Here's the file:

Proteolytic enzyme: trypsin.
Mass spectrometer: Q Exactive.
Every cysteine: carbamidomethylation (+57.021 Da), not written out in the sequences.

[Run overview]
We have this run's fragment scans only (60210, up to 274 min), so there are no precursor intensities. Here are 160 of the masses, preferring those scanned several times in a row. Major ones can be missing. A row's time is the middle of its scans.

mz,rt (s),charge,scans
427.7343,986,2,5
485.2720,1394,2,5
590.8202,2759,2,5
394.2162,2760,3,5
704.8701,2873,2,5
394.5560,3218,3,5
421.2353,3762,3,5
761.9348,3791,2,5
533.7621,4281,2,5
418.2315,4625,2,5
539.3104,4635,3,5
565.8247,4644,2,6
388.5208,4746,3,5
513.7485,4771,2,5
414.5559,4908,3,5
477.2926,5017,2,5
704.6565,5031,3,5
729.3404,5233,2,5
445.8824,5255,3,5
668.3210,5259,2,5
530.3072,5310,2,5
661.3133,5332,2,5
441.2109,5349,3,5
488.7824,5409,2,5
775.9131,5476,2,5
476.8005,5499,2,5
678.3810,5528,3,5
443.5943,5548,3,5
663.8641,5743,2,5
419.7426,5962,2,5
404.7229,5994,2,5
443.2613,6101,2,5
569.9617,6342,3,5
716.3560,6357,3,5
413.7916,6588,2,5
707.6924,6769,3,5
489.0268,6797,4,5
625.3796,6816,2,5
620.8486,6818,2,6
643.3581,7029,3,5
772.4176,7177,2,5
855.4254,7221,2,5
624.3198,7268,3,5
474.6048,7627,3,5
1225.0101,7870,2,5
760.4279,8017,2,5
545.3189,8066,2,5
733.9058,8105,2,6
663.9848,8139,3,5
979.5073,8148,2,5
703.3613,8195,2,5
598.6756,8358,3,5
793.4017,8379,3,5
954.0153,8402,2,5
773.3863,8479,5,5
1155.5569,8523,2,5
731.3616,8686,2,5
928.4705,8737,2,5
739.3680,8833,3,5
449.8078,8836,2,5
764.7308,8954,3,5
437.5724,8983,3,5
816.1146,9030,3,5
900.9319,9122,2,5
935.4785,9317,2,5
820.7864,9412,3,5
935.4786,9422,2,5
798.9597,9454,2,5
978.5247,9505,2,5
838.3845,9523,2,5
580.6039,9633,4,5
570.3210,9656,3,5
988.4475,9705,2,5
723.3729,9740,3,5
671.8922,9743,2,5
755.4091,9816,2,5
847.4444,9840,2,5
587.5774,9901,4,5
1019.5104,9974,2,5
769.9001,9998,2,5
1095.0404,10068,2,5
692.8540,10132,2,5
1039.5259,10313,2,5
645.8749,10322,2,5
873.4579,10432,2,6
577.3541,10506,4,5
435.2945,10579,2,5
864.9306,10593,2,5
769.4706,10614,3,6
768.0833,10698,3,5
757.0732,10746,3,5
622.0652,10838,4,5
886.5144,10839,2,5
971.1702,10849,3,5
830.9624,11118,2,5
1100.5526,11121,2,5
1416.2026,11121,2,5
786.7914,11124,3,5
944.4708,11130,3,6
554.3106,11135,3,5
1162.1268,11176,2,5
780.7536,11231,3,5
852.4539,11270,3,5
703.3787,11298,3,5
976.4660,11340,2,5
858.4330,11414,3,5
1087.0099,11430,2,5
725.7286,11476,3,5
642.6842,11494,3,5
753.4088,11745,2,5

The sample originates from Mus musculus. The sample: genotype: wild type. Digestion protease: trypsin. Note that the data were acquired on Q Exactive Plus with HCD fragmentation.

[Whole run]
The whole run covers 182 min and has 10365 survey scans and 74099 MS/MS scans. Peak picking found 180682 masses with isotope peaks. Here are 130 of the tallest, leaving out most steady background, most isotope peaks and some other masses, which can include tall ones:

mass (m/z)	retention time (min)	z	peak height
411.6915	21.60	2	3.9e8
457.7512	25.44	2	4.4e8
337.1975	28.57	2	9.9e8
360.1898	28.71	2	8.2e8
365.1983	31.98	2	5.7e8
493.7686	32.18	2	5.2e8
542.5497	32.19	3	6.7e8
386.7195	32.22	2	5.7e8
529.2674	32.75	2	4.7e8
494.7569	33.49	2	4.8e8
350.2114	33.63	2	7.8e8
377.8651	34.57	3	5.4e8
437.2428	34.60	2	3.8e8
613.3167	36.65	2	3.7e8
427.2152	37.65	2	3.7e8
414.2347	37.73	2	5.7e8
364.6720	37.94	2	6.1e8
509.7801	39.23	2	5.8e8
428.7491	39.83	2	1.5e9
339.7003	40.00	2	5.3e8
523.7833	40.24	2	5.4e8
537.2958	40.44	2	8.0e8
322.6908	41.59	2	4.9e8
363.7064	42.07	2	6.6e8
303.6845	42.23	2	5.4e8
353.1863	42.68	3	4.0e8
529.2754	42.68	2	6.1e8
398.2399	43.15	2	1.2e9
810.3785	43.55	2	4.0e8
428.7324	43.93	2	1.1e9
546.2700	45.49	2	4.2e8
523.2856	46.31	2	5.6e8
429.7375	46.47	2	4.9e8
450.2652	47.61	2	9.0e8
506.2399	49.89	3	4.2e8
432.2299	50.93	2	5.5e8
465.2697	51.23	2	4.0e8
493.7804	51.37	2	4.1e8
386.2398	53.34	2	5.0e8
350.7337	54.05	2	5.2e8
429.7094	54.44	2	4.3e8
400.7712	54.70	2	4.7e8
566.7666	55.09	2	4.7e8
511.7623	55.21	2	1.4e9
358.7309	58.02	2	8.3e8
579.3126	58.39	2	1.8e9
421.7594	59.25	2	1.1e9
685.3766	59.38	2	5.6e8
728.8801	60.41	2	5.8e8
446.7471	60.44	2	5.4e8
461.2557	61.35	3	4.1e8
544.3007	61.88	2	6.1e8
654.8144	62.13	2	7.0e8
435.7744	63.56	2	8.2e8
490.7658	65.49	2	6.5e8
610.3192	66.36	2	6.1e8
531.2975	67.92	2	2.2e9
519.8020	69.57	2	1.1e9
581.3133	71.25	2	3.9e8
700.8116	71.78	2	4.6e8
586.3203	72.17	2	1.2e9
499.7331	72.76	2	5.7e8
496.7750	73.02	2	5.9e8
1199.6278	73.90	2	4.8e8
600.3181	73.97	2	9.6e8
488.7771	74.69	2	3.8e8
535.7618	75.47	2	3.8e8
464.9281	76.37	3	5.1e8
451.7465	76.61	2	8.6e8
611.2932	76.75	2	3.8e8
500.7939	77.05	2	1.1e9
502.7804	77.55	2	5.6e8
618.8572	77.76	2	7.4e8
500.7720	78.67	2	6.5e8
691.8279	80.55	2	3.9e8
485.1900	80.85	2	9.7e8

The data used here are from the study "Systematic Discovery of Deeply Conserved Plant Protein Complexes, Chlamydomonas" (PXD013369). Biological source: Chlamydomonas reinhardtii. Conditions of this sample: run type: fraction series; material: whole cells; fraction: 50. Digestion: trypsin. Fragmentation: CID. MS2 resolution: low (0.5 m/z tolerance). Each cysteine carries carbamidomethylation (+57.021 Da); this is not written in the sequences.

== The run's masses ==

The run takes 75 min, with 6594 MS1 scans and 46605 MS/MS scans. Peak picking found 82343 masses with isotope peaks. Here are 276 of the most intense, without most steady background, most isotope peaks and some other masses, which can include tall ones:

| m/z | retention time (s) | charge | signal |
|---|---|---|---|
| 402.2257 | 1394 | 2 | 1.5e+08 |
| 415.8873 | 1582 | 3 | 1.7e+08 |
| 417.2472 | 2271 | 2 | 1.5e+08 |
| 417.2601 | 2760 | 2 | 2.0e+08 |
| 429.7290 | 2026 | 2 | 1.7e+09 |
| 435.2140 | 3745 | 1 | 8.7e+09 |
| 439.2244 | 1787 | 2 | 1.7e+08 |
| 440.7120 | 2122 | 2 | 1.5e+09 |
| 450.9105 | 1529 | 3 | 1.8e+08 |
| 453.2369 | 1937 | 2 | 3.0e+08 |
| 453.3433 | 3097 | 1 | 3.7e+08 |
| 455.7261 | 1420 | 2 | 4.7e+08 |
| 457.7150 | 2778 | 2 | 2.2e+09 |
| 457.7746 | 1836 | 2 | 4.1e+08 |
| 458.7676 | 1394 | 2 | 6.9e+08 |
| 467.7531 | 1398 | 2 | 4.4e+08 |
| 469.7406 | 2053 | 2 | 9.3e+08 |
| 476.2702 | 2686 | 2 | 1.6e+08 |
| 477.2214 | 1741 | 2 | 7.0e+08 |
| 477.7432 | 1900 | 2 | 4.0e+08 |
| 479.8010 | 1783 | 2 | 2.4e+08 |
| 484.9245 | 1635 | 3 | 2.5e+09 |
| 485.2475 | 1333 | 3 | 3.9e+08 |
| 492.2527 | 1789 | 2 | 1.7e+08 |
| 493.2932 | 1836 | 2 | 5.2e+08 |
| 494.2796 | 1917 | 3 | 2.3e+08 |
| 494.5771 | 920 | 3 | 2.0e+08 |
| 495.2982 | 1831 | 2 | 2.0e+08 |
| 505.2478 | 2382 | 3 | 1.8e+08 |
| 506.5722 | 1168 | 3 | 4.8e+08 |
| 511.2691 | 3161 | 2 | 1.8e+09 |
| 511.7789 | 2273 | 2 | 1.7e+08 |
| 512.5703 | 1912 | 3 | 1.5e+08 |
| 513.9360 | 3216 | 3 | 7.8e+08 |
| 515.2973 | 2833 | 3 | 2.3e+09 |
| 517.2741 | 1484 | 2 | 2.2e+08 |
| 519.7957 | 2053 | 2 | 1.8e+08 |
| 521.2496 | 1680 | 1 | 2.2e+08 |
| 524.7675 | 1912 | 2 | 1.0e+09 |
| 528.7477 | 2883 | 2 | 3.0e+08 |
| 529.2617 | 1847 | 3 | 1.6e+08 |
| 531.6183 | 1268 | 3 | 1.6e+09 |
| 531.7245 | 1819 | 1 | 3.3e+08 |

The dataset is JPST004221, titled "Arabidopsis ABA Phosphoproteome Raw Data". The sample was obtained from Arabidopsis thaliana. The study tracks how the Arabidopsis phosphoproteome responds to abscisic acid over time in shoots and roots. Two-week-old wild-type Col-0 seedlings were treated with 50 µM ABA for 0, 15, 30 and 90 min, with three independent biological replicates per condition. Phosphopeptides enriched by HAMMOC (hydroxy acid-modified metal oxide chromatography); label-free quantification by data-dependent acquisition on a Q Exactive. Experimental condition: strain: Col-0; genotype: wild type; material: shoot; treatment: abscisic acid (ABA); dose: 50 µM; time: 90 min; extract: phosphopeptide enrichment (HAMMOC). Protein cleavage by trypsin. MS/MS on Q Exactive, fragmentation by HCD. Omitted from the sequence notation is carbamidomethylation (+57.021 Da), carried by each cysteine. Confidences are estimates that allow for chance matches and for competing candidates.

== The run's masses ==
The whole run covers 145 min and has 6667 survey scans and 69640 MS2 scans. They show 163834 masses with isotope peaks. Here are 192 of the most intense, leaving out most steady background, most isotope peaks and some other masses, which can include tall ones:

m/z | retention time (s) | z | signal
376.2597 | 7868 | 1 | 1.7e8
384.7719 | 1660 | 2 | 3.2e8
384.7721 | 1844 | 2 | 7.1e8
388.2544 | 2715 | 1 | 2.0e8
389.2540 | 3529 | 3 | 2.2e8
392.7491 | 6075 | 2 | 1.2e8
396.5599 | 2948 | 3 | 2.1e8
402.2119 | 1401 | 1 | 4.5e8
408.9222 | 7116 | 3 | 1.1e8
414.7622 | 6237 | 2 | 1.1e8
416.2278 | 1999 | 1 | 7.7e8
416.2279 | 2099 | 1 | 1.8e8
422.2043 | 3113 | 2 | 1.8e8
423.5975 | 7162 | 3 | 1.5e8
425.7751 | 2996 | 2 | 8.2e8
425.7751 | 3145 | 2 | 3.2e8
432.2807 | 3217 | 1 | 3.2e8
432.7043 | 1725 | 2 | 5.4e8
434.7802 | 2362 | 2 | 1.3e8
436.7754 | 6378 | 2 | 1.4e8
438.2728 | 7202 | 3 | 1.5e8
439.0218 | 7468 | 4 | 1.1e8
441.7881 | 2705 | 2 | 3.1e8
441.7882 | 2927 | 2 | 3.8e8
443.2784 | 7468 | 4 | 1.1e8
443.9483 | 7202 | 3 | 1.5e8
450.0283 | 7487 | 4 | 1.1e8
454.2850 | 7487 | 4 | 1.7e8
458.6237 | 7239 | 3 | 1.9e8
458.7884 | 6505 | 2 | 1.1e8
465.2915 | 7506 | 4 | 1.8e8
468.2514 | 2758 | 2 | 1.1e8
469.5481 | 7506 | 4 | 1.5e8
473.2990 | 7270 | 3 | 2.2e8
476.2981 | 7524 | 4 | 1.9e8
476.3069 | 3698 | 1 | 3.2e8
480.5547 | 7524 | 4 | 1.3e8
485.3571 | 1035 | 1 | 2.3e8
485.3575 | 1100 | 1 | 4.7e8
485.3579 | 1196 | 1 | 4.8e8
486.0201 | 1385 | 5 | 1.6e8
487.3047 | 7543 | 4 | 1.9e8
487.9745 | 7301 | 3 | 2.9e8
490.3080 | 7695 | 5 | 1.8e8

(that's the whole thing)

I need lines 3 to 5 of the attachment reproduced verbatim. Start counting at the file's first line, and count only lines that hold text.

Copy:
Every cysteine: carbamidomethylation (+57.021 Da), not written out in the sequences.

[Run overview]
We have this run's fragment scans only (60210, up to 274 min), so there are no precursor intensities. Here are 160 of the masses, preferring those scanned several times in a row. Major ones can be missing. A row's time is the middle of its scans.